Free music…and filling a niche

I have no illusions about my ability as a composer.

I’ll never be a Mozart. Or a Beethoven. Or a Bach – and I don’t even like his stuff!

But what I do well is fill niches. I fill gaps. I’m good at figuring out what people want and need, and then creating the music to fill that need.

I create music that people want and need.

And what people want is free, accessible music.

People also generally want music that is easy to perform. A lot of choirs are cobbled together these days, musical directors don’t know who is going to turn up from day to day or week to week, and they need easy music that people who cannot sight read can just pick up and learn quickly.

I try to create that – fast, easy to learn music that is fun and accessible.

Then there’s the children’s music niche, and that’s one area I’m currently working in. I’m in the process of creating a children’s nativity play, hopefully in time for Christmas this year. It’ll be – you guessed it! – freely available, and easy to perform. Nothing too hard to stage-manage, and fun and easy for audiences to sit back and enjoy.

Oh, and music teachers in primary schools will be able to download as many copies as they need. For free.

So…what’s in it for me?

I’d compose music if I were stuck underwater with a brick on my head. I’d write too. I’m just someone who does those things, and I do them because I love them, not because I’m hoping to get rich doing them.

To be honest, I just dislike the whole way the music industry has gone – which is a let’s rip off the musicians and make as much money as we can model. To me, that’s not music – that’s profiteering.

I don’t like the way music that is over 50 years old is still under copyright, and I don’t like the way that choirs still can’t afford to perform Gershwin – because, yep, copyright.

You want to know why there are a thousand performances of the Mozart Requiem and Handel’s Messiah, but that brilliant composer down the road can’t get her stuff performed?

Yep. Copyright.

It sucketh mightily.

gershwin_copyright

Why copyright sucks…especially for choirs and composers

So much beauty is being stalled, and lost, because of huge companies wanting to throttle the neck of art and keep us all choking on copyright laws that are out of touch with what real artists and performers want and need.

Don’t get me wrong – I have no problem at all with people earning a fair living from their work. But when choirs don’t risk buying new music because the new music is too expensive to buy it’s quite clear to me that the old model of pay per copy and keep on paying for as long as copyright exists which is WAY too long is a broken, destructive model.

I disagree with it, and I won’t use it. I’m voting with my feet.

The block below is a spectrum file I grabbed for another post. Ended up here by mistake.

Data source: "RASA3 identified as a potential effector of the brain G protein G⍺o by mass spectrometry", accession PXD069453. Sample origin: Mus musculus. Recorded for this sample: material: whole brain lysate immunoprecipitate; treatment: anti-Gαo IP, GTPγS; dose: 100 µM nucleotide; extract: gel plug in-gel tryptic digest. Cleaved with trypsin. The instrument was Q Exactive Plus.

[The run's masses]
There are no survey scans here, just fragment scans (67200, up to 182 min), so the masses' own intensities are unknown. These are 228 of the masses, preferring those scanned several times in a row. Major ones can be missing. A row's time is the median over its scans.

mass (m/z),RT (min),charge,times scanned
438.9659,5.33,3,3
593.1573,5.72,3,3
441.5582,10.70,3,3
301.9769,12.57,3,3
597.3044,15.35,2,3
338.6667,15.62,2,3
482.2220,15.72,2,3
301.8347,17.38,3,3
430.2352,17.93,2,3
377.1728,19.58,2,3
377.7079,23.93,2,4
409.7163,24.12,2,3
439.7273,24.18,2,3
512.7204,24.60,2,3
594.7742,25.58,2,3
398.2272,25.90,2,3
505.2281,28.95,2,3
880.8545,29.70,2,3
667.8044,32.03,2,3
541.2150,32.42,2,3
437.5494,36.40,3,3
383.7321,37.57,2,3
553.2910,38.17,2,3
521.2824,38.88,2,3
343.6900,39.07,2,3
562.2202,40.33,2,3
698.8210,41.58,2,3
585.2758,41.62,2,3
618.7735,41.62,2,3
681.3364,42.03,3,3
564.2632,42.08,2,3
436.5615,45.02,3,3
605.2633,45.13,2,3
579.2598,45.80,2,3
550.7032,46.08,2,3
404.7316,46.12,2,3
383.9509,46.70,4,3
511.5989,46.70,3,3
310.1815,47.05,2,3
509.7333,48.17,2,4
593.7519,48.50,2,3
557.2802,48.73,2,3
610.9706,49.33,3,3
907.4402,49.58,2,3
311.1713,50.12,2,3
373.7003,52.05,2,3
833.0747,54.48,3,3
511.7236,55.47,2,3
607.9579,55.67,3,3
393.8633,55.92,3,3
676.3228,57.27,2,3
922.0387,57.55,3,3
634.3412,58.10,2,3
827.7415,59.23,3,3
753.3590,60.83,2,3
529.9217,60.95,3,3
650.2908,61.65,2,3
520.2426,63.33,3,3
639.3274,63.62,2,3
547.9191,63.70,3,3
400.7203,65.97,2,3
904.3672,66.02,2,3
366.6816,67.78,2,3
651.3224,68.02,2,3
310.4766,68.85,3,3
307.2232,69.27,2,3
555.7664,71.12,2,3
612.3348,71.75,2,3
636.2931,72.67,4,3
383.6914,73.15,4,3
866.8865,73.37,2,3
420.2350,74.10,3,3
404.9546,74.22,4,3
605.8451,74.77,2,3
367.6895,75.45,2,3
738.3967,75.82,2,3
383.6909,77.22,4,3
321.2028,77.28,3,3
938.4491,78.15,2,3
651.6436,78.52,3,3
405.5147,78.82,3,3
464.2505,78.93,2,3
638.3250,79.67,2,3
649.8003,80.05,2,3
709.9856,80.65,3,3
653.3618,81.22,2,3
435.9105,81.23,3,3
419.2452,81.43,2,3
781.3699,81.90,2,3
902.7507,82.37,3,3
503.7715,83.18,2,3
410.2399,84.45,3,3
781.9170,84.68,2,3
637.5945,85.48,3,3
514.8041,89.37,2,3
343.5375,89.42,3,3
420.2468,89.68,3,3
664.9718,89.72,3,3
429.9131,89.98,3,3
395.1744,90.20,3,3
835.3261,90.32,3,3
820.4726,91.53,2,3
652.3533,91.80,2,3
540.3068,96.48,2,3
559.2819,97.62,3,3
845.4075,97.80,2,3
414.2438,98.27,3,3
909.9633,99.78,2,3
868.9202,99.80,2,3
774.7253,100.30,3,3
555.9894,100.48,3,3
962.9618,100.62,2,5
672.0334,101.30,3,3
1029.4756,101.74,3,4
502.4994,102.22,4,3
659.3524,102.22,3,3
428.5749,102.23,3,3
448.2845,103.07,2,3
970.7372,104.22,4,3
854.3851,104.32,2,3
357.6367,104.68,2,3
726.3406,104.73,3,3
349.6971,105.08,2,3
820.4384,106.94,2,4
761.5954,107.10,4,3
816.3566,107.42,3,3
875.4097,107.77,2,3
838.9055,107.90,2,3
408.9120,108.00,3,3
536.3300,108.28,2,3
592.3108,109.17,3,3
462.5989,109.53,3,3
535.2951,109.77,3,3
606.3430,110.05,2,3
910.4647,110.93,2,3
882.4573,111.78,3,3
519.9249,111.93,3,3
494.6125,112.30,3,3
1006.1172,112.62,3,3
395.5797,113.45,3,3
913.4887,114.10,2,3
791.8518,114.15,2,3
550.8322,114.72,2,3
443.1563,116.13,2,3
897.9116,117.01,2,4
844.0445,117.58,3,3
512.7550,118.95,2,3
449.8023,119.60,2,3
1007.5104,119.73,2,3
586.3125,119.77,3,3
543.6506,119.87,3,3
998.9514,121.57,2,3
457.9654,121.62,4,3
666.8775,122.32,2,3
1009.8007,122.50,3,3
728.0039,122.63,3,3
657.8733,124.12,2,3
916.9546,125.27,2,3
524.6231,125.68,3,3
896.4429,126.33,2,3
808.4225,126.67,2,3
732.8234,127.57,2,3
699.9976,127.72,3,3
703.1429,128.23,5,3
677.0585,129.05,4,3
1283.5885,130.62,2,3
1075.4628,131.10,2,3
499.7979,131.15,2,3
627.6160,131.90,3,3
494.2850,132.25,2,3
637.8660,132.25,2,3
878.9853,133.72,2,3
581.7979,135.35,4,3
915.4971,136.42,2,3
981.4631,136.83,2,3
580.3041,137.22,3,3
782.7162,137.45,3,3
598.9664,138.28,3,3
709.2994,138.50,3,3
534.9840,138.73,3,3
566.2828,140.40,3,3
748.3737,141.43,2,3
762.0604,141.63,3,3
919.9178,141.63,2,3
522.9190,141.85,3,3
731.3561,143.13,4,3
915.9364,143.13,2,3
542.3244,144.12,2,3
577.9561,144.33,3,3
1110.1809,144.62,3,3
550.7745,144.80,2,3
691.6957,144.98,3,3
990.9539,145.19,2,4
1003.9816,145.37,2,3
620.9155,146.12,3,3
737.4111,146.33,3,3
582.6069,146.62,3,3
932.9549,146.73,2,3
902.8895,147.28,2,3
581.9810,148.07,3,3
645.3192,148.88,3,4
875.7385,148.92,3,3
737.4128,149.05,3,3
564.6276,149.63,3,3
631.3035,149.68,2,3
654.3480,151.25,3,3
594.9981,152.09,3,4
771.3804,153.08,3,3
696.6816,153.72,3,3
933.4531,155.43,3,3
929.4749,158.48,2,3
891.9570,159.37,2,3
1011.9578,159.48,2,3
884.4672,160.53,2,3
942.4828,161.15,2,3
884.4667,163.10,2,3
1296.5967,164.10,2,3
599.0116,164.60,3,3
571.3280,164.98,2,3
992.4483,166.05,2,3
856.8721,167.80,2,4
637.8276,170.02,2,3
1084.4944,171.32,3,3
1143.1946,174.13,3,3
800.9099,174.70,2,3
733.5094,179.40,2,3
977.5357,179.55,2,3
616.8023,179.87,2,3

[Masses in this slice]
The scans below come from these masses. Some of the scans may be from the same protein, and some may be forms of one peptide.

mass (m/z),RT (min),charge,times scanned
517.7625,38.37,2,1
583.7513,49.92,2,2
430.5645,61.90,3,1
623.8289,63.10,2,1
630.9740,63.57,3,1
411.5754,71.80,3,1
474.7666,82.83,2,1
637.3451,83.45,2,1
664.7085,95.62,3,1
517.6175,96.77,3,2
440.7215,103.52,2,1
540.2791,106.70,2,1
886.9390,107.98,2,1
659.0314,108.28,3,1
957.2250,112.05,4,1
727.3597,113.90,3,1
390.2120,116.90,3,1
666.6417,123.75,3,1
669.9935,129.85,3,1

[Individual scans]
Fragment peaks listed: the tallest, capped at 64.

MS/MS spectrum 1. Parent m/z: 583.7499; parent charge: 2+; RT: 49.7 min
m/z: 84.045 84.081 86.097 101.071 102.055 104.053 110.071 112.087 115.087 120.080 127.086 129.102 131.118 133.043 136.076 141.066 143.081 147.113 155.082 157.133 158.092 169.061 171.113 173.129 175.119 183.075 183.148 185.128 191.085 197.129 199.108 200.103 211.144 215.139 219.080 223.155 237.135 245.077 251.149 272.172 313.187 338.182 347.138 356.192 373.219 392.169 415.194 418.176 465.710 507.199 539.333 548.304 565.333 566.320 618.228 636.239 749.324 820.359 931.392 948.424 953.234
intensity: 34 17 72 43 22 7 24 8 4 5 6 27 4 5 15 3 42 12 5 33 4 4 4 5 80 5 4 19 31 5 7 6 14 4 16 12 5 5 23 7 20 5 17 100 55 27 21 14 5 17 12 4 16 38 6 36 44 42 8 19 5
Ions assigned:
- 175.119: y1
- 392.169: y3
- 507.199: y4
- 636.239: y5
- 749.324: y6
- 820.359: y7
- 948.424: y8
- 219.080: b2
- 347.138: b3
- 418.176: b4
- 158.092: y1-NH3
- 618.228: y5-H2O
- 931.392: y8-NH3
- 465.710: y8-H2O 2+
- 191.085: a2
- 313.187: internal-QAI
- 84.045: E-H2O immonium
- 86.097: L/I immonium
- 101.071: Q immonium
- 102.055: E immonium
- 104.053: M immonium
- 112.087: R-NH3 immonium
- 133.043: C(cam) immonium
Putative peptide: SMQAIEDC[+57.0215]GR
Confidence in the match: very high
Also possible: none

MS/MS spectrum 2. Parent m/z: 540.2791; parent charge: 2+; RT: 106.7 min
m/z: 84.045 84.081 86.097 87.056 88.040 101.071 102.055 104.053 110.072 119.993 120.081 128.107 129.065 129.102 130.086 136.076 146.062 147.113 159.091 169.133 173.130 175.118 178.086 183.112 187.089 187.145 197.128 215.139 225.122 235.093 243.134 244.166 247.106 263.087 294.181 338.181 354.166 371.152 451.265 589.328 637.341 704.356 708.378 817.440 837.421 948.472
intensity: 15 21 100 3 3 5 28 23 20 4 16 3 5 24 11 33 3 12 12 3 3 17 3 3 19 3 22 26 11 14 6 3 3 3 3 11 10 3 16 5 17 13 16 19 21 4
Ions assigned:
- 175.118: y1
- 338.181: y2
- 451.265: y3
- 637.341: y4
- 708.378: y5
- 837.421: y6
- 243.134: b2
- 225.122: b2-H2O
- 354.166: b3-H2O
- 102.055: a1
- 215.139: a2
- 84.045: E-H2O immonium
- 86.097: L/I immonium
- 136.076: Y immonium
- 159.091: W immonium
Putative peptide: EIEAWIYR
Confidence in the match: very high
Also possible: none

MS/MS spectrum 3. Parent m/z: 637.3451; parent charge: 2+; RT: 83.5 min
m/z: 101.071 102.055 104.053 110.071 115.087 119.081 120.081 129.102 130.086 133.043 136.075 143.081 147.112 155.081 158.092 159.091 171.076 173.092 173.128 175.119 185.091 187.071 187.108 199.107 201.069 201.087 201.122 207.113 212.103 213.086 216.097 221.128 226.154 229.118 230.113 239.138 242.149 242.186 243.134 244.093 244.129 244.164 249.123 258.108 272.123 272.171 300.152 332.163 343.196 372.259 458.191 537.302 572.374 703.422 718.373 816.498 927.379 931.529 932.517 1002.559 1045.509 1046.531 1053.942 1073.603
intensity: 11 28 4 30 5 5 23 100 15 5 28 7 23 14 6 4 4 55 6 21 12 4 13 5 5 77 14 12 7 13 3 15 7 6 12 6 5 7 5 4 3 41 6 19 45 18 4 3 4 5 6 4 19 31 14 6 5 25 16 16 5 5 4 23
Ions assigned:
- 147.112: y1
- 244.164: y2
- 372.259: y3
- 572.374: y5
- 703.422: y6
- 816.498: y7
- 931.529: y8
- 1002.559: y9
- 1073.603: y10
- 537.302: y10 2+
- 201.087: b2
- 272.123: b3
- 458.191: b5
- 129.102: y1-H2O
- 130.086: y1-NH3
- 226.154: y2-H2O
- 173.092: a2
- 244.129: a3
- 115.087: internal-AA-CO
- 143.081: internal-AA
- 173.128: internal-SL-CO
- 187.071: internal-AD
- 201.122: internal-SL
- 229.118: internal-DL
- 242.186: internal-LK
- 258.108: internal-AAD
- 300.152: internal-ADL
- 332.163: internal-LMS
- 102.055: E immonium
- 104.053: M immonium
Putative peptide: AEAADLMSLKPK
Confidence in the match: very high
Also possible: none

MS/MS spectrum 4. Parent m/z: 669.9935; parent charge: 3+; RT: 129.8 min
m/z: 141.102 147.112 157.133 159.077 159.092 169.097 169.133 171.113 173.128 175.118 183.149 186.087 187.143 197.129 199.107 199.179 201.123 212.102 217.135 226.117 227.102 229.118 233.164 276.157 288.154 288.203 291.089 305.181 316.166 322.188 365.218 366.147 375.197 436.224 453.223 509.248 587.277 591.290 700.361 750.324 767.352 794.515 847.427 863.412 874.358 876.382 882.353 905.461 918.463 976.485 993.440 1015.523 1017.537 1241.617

If you think the old model is broken, vote with your feet too. Support composers that offer free music. Support people who agree with your ethics. Perform the music of people who write because they love to write. Support CPDL and other free music ventures. Give new freely available music a go. And be vocal in support of the Creative Commons.

That’s my 2c for the penny arcade. What do you think?

Now here’s the Hutt Valley Singers & Major Minors Children’s Choir – a lovely community choir – with Sing Christmas. Thanks for posting on Youtube! 🙂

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Please pirate my music! Why SOPA and PIPA are so, so wrong…

There’s just one thing that makes humans different from other animals. We can communicate ideas so easily.

We have language, and writing.

Better than both, we have music – something that transcends language and writing, and crosses cultural, age, and historical barriers.

Mozart’s voice comes down to us, as clear and sparkling and witty as if he’d written his music yesterday.

Beethoven’s beauty and majesty from two hundred years ago is shared with us and becomes our own. No matter what country we come from, or how much we earn, or where we live.

“Communication” is another word for sharing. And the more we do it, the stronger the ideas that we share become, and the more critical they become to the community that shared them.

Which is why SOPA and PIPA are so, so wrong. Ideas that are censored and under tight restriction have the guts pulled out of them, whether they know it or not. By restricting their ability to be shared, they are immediately devalued in a society of creatures whose development and intelligence is based on sharing.

SOPA and PIPA threaten to devalue the internet, because we absolutely need the creativity, innovation and the sharing of cultural wisdom that the internet can provide.